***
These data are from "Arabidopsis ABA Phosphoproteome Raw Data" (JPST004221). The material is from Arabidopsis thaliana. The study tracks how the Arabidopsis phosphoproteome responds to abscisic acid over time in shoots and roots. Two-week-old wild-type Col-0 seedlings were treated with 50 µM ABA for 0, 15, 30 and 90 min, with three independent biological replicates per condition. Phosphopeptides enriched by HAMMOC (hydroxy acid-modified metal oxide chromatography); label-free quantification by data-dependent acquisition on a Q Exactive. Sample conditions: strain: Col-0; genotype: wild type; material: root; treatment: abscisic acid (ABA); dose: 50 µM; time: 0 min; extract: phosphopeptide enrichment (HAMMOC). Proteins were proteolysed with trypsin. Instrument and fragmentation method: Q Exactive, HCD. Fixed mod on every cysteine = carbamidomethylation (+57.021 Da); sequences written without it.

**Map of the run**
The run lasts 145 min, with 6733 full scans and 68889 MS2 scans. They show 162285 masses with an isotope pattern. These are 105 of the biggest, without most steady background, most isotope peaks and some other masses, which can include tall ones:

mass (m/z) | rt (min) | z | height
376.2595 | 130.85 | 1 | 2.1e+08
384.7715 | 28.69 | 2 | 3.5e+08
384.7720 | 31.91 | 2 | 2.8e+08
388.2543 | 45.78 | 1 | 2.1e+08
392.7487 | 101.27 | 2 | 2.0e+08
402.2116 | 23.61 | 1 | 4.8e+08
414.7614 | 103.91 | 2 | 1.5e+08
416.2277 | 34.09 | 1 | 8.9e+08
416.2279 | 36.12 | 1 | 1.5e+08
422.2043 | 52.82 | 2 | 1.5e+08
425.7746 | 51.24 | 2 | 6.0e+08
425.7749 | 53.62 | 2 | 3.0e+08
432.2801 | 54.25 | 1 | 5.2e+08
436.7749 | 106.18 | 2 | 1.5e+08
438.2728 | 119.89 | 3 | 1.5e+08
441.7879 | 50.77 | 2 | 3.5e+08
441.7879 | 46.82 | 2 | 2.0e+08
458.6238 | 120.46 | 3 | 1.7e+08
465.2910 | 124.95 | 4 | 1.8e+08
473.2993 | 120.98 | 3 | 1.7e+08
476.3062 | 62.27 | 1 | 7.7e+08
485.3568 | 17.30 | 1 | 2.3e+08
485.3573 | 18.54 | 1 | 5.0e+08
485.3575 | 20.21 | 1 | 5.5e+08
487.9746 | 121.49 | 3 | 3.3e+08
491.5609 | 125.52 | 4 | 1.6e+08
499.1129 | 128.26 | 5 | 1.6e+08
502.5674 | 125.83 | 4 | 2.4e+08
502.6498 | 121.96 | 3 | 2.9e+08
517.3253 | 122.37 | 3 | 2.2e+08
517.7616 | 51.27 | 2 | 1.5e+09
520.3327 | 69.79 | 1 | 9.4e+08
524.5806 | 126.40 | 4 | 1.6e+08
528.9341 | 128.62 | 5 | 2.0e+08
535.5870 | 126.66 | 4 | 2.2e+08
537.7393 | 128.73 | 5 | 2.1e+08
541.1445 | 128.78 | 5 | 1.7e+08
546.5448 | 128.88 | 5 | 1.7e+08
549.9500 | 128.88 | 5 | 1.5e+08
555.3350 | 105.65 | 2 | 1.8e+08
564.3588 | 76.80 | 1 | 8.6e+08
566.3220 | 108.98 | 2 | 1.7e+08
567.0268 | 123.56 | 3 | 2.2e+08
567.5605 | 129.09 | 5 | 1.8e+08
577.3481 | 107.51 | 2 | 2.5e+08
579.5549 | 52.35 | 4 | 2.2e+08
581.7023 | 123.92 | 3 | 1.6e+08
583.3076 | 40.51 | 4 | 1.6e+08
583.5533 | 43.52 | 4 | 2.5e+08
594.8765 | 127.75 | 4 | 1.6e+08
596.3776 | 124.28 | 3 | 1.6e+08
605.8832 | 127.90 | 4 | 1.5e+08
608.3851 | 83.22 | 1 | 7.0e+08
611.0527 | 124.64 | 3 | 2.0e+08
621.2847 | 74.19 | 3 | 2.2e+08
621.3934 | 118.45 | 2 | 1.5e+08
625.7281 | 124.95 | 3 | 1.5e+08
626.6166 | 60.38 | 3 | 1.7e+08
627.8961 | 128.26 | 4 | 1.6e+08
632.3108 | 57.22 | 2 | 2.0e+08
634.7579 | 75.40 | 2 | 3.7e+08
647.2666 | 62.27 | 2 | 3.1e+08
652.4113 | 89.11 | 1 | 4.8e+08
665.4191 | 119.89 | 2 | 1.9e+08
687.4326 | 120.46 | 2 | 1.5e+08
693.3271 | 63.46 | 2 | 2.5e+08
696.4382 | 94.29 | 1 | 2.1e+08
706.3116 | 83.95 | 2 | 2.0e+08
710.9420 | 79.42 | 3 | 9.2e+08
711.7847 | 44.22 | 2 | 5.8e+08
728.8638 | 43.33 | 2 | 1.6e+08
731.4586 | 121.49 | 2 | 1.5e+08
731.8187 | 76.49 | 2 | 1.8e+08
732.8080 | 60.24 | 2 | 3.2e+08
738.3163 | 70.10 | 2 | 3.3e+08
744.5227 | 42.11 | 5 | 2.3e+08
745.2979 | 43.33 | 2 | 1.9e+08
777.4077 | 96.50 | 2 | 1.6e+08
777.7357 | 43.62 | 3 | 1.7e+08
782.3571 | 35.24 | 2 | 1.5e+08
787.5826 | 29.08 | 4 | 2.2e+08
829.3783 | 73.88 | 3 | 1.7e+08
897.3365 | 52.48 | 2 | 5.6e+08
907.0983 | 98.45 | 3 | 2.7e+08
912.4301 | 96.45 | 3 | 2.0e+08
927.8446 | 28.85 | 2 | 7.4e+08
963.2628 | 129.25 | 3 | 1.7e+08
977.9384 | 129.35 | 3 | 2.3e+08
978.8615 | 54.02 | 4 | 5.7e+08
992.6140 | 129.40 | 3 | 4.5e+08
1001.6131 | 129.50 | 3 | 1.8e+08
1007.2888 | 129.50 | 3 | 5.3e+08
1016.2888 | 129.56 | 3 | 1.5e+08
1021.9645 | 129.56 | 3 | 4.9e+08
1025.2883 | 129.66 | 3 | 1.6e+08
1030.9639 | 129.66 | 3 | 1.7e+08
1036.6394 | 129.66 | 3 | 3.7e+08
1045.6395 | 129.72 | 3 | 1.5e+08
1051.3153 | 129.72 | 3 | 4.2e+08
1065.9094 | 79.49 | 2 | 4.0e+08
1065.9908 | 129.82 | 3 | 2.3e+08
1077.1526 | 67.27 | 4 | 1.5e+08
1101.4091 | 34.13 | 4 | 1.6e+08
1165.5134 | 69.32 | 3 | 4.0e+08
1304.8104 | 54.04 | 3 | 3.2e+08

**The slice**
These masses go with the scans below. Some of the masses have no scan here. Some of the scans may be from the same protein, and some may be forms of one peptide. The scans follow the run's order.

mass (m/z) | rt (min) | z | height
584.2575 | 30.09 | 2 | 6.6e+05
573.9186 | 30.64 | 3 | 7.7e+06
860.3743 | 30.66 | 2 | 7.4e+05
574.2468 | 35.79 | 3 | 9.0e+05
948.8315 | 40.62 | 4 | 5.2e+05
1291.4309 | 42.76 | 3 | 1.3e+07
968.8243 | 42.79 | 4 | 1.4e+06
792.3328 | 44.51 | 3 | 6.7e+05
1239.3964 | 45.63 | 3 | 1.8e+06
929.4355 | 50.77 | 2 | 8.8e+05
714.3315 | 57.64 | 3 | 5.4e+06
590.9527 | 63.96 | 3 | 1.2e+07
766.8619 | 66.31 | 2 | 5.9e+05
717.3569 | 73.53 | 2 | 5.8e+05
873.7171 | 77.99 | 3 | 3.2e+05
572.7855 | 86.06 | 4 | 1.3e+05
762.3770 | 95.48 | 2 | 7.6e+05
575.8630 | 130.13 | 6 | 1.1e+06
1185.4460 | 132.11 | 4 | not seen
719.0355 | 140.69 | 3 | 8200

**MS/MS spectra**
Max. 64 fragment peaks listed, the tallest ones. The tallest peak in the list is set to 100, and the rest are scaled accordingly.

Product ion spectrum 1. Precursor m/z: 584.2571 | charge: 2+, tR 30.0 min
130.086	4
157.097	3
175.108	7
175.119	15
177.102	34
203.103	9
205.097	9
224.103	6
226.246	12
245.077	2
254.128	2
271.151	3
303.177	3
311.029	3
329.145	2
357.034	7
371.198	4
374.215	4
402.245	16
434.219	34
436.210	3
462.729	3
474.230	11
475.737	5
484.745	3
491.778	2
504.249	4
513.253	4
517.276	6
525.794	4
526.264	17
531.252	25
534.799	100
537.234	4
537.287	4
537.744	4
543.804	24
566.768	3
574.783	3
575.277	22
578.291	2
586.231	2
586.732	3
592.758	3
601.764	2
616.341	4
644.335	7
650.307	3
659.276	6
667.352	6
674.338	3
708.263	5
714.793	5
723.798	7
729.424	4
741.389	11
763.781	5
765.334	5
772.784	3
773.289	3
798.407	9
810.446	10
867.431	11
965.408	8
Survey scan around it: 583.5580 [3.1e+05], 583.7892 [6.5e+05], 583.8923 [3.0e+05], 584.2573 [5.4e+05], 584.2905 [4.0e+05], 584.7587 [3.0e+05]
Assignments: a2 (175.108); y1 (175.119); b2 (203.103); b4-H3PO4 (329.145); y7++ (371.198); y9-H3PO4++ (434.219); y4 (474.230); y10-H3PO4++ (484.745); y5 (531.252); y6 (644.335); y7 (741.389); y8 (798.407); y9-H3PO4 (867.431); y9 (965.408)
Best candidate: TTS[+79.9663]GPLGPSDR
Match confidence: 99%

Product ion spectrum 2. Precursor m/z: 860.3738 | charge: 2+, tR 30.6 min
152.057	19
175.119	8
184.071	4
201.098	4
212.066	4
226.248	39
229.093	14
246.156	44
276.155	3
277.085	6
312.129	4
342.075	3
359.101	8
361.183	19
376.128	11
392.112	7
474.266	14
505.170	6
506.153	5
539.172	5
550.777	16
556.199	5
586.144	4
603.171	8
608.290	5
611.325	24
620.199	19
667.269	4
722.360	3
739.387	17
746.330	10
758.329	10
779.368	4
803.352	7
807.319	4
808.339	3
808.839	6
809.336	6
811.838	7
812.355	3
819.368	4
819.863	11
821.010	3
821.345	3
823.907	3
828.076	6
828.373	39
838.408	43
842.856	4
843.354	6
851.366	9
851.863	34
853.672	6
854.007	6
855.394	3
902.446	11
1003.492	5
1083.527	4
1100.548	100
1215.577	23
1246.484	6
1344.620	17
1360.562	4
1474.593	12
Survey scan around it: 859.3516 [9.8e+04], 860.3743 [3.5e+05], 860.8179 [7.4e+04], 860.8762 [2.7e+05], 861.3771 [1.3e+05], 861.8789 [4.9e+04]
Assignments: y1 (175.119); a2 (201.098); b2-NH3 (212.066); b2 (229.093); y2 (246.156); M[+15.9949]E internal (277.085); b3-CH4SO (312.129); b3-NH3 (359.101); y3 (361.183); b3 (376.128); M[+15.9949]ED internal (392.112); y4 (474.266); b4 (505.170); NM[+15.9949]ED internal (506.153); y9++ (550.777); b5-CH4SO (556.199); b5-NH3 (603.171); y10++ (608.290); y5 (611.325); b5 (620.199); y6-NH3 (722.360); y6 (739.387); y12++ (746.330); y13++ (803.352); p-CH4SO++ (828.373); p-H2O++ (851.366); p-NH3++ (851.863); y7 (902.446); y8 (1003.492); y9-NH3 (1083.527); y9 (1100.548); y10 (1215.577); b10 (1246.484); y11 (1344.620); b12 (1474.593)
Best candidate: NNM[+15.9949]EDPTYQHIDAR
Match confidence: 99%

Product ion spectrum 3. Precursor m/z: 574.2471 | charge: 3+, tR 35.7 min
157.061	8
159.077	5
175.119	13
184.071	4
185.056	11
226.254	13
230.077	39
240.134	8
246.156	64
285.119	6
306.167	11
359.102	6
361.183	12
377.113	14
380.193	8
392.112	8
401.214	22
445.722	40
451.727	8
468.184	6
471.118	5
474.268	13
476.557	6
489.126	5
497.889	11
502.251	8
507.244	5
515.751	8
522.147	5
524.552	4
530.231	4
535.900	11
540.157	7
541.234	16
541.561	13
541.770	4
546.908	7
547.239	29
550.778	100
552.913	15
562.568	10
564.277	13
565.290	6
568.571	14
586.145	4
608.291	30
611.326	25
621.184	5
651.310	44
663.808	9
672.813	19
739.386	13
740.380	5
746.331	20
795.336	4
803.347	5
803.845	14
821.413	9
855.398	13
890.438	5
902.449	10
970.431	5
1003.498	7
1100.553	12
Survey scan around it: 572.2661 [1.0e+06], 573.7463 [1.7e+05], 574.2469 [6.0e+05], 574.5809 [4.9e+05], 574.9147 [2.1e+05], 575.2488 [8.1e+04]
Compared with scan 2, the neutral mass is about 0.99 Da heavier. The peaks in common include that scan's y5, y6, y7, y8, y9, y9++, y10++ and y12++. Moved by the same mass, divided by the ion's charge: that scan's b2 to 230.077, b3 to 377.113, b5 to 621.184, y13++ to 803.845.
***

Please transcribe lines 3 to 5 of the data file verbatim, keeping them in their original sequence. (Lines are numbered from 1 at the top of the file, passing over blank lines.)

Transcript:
The run lasts 145 min, with 6733 full scans and 68889 MS2 scans. They show 162285 masses with an isotope pattern. These are 105 of the biggest, without most steady background, most isotope peaks and some other masses, which can include tall ones:

mass (m/z) | rt (min) | z | height
376.2595 | 130.85 | 1 | 2.1e+08